What’s at the root of poor health in rural Kentucky? A UofL professor is determined to find out.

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The University of Louisville is part of a new study that could illuminate the reasons why there are high rates of certain health conditions in parts of rural America, such as eastern Kentucky.

Stephanie Boone, an assistant professor in the UofL School of Public Health and Information Sciences, is heading up research in Kentucky for the six-year Risk Underlying Rural Areas Longitudinal (RURAL) Cohort Study.

The $21.4 million research project, being coordinated by the Boston University School of Medicine, will provide insight into high rates of heart, lung, blood and sleep disorders in Kentucky, Alabama, Mississippi and Louisiana.

Stephanie Boone, UofL assistant professor

“We’re trying to understand why disease outcomes may differ between high-risk and low-risk communities,” said Boone, the study’s principal investigator in Kentucky. “So what are the root causes” for the development of disease and outcomes such as survival, mortality and quality of life?

About 4,000 people, including 1,300 eastern Kentuckians, will be recruited from various rural counties in southern Appalachia and the Mississippi Delta to take part in the project.

UofL researchers Kathy Baumgartner and Rick Baumgartner are co-investigators on the study, which is being funded by the National Heart, Lung, and Blood Institute.

“Within the study, we will be comparing low- to high-risk rural counties,” Boone said. “… We’re also looking at factors where there might be high prevalence of certain risk factors for disease. For instance, areas that have a higher prevalence of obesity, diabetes and smoking prevalence as well as unique environmental exposures.”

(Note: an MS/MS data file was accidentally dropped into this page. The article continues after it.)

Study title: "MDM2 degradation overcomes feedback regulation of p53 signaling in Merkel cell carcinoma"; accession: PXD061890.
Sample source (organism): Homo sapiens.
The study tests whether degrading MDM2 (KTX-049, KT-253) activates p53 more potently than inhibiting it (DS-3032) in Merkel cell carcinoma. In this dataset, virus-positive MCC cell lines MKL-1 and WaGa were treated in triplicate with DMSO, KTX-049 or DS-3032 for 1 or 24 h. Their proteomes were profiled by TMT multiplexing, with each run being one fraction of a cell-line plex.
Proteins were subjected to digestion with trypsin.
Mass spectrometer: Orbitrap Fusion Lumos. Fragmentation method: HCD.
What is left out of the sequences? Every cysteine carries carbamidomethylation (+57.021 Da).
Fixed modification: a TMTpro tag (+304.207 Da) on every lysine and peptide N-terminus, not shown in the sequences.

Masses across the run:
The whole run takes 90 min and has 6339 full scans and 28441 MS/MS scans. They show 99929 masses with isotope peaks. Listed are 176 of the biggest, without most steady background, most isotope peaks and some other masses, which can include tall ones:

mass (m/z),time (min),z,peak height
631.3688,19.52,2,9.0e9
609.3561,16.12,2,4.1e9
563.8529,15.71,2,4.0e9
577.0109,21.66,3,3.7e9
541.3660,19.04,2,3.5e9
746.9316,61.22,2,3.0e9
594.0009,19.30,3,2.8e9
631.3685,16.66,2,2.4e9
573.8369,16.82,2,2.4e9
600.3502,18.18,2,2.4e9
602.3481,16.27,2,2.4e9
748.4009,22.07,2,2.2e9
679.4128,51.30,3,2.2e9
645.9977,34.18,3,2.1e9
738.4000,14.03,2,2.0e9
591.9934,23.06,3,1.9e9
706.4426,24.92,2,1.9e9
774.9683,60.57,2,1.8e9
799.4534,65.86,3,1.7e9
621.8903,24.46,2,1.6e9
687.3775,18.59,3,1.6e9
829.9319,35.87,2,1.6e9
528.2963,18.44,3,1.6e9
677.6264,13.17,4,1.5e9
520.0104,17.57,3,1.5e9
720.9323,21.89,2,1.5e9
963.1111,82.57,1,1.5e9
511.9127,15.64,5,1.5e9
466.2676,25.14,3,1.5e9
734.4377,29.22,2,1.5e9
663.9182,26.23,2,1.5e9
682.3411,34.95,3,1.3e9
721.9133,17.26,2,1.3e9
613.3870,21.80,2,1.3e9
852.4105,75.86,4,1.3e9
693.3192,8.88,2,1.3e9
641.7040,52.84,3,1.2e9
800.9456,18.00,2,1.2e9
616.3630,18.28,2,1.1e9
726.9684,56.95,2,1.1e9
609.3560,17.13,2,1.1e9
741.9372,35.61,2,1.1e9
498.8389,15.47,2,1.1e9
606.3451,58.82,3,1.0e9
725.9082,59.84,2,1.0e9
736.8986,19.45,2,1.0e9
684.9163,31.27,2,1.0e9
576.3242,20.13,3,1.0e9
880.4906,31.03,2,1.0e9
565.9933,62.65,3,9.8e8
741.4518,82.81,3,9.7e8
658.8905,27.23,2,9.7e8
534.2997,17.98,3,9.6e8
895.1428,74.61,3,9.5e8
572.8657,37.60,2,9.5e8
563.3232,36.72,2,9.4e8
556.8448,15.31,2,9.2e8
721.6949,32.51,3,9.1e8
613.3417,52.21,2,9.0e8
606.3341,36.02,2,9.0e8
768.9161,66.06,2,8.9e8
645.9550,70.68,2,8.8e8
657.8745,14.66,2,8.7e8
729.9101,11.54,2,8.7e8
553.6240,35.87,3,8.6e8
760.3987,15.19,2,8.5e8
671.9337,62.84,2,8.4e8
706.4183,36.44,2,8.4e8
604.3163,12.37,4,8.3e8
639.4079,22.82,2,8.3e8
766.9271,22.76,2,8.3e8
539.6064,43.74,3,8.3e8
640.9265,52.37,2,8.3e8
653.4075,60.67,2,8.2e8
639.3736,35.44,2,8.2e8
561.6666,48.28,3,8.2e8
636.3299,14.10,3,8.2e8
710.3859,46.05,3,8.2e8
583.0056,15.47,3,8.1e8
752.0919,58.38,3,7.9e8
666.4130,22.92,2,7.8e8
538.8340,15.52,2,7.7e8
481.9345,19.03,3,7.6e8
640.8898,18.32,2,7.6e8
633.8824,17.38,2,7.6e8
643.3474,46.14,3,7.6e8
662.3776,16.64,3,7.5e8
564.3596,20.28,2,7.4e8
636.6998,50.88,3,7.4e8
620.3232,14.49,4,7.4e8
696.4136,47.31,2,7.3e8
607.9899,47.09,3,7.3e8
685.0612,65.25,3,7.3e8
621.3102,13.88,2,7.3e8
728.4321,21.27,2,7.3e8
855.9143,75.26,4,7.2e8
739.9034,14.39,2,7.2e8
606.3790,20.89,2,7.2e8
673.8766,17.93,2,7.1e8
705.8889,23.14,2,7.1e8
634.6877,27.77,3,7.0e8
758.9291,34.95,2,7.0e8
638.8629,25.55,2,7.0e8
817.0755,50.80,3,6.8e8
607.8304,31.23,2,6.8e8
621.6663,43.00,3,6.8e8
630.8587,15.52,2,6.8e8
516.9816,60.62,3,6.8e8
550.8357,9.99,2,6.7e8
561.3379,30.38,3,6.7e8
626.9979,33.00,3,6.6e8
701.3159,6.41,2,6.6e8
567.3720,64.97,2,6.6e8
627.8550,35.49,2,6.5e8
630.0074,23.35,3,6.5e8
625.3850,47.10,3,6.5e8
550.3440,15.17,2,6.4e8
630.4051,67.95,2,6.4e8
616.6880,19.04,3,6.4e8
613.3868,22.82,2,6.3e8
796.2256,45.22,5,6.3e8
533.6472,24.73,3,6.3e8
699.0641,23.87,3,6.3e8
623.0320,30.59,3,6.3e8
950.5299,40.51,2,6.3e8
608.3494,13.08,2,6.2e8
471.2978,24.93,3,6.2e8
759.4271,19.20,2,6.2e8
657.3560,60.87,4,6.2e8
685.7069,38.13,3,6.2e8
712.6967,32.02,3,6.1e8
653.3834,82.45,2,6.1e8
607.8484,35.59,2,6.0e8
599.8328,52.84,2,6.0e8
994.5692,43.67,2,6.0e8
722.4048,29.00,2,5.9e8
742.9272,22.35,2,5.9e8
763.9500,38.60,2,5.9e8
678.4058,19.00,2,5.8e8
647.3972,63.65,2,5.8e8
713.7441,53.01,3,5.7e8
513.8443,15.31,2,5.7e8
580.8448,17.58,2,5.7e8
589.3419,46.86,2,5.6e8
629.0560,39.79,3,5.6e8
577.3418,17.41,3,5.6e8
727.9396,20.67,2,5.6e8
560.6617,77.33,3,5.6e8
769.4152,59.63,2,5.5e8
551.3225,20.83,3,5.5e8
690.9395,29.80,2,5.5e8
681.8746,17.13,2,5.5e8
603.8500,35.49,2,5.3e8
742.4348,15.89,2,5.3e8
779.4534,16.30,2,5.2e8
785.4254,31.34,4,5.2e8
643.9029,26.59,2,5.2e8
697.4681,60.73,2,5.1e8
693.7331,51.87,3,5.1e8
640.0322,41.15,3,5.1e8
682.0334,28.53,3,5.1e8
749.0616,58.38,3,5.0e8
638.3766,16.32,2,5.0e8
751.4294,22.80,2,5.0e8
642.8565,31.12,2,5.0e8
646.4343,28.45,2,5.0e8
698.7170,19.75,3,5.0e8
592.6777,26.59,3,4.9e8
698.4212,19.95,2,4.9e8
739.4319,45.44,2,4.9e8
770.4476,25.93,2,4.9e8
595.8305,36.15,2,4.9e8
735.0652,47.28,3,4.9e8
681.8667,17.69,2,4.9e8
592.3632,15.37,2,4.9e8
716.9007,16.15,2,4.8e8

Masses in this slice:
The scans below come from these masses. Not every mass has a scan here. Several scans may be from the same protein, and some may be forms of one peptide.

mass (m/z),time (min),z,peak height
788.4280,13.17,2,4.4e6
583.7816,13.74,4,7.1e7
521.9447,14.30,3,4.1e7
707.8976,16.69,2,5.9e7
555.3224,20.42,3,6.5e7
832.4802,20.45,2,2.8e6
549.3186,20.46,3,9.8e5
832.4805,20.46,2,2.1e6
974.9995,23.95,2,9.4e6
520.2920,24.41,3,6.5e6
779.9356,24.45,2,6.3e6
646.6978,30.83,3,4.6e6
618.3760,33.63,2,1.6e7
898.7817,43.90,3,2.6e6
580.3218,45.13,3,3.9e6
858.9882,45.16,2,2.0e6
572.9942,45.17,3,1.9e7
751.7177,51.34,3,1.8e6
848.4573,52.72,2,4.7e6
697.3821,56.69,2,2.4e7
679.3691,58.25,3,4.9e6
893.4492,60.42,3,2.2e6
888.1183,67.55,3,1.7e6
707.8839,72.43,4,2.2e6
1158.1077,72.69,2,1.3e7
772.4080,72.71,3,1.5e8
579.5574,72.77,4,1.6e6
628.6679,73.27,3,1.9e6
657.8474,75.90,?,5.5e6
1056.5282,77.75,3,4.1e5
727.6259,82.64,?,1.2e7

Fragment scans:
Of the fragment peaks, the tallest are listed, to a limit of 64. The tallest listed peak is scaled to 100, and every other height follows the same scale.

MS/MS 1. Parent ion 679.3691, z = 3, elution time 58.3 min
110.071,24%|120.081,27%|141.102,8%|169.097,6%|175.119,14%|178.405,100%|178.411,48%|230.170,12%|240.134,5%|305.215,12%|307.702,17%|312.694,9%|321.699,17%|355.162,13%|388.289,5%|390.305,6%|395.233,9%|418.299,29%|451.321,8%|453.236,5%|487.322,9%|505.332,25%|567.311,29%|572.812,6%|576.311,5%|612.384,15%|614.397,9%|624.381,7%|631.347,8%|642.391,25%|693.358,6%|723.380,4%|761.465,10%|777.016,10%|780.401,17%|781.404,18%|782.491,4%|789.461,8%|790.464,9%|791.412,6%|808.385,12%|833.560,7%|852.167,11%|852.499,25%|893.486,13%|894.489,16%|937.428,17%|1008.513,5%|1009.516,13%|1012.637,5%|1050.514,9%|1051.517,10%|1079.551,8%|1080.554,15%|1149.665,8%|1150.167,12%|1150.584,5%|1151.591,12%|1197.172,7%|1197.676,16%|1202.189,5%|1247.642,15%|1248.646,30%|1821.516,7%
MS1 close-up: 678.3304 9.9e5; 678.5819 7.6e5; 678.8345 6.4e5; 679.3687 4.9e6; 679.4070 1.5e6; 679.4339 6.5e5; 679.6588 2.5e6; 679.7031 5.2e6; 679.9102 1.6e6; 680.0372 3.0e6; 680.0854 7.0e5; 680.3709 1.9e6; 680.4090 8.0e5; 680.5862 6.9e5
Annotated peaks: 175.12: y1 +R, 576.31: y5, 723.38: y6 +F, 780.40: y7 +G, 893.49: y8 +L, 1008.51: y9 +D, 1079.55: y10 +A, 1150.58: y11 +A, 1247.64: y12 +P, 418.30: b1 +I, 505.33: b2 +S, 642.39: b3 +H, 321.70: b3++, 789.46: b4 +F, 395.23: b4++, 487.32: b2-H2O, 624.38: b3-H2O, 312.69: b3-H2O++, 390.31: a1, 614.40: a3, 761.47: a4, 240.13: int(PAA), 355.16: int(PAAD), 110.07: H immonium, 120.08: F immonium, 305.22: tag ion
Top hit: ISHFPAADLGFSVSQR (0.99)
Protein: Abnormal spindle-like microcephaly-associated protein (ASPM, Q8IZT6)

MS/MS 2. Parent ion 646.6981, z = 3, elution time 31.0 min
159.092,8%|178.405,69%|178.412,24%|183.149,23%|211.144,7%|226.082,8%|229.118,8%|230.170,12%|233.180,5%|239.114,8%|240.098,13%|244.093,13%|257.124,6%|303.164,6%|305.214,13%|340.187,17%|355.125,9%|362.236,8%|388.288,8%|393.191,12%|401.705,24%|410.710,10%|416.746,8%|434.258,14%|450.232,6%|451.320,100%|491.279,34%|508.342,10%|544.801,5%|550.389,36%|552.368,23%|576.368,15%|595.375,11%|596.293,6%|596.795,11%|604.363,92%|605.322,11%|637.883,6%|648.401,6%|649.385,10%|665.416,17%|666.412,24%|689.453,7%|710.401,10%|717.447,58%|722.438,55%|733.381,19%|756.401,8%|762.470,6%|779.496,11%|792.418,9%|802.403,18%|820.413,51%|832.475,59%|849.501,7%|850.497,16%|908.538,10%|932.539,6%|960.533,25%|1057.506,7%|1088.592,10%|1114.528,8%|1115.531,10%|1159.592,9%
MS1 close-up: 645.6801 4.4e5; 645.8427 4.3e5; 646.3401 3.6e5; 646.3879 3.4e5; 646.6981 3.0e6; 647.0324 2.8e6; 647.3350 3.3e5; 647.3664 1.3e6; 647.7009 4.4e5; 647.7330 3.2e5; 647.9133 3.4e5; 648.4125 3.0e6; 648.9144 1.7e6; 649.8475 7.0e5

Researchers will use a mobile unit to go into areas and conduct baseline exams. They’ll also be obtaining information, such as medical and family history, collecting blood specimens and inquiring about lifestyle and behavior.

Smart phones and activity trackers will help with monitoring. The trackers will evaluate things like exercise, sleep and heart rate, Boone said. Also, “we have a mobile app where we can actually push questions to people about their health and they can answer the questions,” she added.

Because the study is still in its developmental stages, Boone declined to identify which counties will be involved. But before participants are enrolled, “we’re going to be in the communities and creating partnerships and community advisory boards and things like that” as well as employing community health workers.

The overall study is expected to involve 50 investigators and 16 institutions, such as Louisiana State University’s Pennington Biomedical Research Center, the University of Mississippi Medical Center and the University of Alabama at Birmingham.

“I’m excited to be a part of it because I’m a native of Kentucky,” Boone said. “We look out for one another.”